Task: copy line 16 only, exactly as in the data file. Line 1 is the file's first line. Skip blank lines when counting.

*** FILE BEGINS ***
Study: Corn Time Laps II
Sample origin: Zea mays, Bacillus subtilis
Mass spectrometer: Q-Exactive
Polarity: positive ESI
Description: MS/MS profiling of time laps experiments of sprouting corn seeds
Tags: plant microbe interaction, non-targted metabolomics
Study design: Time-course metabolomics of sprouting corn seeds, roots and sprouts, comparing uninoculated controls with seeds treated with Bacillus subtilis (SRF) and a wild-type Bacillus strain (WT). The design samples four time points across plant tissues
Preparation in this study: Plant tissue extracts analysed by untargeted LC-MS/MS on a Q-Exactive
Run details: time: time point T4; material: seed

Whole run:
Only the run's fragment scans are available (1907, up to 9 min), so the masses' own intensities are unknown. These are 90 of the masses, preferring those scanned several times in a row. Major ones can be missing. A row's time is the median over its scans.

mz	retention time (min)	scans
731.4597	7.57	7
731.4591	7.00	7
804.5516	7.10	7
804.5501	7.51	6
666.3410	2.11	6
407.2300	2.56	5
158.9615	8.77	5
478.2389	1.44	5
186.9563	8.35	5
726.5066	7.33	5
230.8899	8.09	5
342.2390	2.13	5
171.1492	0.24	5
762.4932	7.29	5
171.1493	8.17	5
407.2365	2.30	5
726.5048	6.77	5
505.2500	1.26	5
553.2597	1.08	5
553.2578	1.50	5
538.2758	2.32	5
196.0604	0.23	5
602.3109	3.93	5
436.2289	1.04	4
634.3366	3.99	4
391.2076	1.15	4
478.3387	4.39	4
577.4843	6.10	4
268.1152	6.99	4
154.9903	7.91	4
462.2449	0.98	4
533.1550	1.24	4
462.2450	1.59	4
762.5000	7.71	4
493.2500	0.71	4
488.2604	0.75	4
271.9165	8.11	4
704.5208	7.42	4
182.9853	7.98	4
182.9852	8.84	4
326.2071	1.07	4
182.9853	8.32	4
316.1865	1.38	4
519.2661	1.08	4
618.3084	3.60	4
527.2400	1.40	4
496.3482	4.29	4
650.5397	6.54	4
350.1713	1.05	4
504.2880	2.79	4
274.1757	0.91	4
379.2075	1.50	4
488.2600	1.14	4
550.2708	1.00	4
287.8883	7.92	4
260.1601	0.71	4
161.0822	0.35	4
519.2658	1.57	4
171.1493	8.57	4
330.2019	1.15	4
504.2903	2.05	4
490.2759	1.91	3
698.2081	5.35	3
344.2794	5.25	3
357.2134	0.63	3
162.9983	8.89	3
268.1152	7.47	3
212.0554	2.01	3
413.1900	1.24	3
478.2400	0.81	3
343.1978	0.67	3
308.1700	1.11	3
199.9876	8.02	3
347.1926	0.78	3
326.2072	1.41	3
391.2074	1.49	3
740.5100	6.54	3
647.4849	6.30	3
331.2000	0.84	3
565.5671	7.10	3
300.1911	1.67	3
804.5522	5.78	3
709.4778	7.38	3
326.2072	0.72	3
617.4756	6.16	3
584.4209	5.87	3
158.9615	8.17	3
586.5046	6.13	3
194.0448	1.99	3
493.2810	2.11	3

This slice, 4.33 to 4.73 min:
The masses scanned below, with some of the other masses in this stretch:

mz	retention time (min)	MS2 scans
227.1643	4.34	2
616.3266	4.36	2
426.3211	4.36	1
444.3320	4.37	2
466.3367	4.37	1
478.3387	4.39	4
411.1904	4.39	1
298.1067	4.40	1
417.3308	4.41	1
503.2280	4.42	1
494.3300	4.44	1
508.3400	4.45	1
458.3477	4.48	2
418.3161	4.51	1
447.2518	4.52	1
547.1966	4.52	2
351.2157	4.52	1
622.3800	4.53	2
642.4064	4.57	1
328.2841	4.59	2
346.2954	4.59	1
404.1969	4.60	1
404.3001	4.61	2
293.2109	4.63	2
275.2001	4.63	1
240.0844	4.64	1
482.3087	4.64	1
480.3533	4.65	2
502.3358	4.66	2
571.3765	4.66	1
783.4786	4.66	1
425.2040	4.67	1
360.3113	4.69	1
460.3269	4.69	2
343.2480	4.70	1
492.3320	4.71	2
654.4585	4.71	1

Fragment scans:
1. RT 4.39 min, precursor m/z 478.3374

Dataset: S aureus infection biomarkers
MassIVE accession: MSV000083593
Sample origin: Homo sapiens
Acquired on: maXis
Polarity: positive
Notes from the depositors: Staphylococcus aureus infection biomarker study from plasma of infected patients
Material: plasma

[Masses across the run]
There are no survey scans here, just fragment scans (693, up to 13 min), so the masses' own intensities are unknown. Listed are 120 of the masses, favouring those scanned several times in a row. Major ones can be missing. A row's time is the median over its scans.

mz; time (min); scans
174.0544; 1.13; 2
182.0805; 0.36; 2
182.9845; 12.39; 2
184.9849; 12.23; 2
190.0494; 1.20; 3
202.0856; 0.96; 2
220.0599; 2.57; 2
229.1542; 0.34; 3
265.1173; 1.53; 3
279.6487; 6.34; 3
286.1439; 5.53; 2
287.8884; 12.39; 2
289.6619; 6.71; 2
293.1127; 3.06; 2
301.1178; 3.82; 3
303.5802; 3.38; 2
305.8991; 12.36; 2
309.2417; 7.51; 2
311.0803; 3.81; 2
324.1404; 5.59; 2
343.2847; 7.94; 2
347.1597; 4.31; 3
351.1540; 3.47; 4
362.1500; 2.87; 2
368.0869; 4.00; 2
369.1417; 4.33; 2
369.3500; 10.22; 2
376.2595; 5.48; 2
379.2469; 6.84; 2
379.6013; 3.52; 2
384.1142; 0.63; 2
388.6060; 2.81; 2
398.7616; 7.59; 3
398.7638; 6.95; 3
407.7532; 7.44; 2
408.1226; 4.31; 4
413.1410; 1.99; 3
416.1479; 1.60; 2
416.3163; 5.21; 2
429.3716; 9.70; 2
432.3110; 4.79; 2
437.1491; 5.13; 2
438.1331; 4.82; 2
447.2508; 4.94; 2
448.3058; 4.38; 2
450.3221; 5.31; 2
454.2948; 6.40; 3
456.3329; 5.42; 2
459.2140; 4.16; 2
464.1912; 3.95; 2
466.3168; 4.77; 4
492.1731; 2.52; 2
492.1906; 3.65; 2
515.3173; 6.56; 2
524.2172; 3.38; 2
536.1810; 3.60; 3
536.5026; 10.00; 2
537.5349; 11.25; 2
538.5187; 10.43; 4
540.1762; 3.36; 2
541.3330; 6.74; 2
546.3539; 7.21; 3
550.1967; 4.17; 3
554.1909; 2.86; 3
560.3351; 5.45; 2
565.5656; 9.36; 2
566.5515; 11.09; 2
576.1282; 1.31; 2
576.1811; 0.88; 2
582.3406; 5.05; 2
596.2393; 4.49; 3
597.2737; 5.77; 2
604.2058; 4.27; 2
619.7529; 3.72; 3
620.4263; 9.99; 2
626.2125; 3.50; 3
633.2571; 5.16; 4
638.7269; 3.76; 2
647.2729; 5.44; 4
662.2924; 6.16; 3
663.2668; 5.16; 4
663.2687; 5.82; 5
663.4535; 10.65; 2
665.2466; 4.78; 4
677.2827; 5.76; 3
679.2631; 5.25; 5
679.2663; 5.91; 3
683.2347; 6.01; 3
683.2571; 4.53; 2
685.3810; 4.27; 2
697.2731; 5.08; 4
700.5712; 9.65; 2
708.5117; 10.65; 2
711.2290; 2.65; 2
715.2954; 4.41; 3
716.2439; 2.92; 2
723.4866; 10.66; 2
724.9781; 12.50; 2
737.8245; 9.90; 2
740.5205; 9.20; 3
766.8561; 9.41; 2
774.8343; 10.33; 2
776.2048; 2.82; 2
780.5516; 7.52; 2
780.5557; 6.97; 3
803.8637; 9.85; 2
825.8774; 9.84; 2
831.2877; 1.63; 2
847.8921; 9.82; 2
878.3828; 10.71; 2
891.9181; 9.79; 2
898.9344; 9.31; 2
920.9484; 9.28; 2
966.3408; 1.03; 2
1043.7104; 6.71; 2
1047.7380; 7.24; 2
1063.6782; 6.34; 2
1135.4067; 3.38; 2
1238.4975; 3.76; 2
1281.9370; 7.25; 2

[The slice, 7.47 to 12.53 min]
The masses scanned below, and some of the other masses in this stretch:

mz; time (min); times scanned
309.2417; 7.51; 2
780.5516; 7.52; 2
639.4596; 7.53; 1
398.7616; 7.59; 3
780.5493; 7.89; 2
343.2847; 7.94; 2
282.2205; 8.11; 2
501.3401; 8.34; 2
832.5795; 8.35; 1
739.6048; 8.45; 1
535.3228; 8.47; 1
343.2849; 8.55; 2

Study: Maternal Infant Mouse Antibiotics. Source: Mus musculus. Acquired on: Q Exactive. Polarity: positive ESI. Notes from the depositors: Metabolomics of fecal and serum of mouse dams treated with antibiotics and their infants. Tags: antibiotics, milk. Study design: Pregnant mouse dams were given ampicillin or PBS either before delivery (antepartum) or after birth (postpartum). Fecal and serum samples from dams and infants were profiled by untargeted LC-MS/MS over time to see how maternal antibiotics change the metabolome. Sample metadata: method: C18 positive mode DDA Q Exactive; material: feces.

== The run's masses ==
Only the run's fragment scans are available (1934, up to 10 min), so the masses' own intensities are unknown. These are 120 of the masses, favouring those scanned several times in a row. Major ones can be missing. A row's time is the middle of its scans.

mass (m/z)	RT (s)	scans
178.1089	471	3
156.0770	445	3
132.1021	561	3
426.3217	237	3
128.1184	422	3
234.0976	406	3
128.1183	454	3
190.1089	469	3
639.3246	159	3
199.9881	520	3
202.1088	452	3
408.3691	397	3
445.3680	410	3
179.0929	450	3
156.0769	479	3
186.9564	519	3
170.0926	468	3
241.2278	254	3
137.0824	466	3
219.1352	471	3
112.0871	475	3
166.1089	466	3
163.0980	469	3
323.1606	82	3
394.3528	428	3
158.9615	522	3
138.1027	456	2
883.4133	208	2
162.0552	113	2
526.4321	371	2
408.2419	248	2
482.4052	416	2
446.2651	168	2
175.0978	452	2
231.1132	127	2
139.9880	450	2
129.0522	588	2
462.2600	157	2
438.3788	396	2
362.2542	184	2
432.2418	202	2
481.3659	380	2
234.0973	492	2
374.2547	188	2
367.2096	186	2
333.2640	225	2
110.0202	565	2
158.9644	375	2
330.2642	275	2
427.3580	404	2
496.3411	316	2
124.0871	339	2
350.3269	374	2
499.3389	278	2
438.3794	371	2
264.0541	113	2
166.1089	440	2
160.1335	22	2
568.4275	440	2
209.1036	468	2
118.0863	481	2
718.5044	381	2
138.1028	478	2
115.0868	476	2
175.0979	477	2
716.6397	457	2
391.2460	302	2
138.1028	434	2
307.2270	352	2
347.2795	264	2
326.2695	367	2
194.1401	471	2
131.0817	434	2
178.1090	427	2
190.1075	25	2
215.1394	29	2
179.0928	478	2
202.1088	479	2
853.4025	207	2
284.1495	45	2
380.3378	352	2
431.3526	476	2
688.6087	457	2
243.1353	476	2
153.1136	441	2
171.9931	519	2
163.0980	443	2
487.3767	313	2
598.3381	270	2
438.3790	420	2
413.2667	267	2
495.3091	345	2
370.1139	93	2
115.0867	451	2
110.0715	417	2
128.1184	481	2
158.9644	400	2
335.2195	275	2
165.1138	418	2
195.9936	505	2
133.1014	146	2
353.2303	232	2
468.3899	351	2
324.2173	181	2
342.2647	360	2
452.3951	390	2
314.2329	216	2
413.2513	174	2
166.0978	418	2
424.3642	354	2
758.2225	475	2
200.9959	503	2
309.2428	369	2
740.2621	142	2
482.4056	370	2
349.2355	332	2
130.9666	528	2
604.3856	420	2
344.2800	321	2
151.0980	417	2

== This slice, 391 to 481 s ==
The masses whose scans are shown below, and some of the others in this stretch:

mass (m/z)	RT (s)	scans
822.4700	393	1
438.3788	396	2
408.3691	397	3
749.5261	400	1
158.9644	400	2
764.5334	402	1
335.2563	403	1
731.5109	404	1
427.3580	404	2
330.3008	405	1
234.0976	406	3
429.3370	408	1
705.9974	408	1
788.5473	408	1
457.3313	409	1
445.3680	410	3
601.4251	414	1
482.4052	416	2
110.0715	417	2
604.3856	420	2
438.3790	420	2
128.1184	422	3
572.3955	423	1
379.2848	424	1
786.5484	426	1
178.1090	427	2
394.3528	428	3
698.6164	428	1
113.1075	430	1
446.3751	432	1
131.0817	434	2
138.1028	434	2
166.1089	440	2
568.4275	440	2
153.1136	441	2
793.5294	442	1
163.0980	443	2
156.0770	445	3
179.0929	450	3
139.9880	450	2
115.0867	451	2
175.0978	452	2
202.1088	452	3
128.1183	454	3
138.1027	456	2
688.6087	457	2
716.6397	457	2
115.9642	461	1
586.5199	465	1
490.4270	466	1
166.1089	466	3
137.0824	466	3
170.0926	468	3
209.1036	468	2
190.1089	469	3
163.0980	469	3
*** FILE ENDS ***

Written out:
804.5501	7.51	6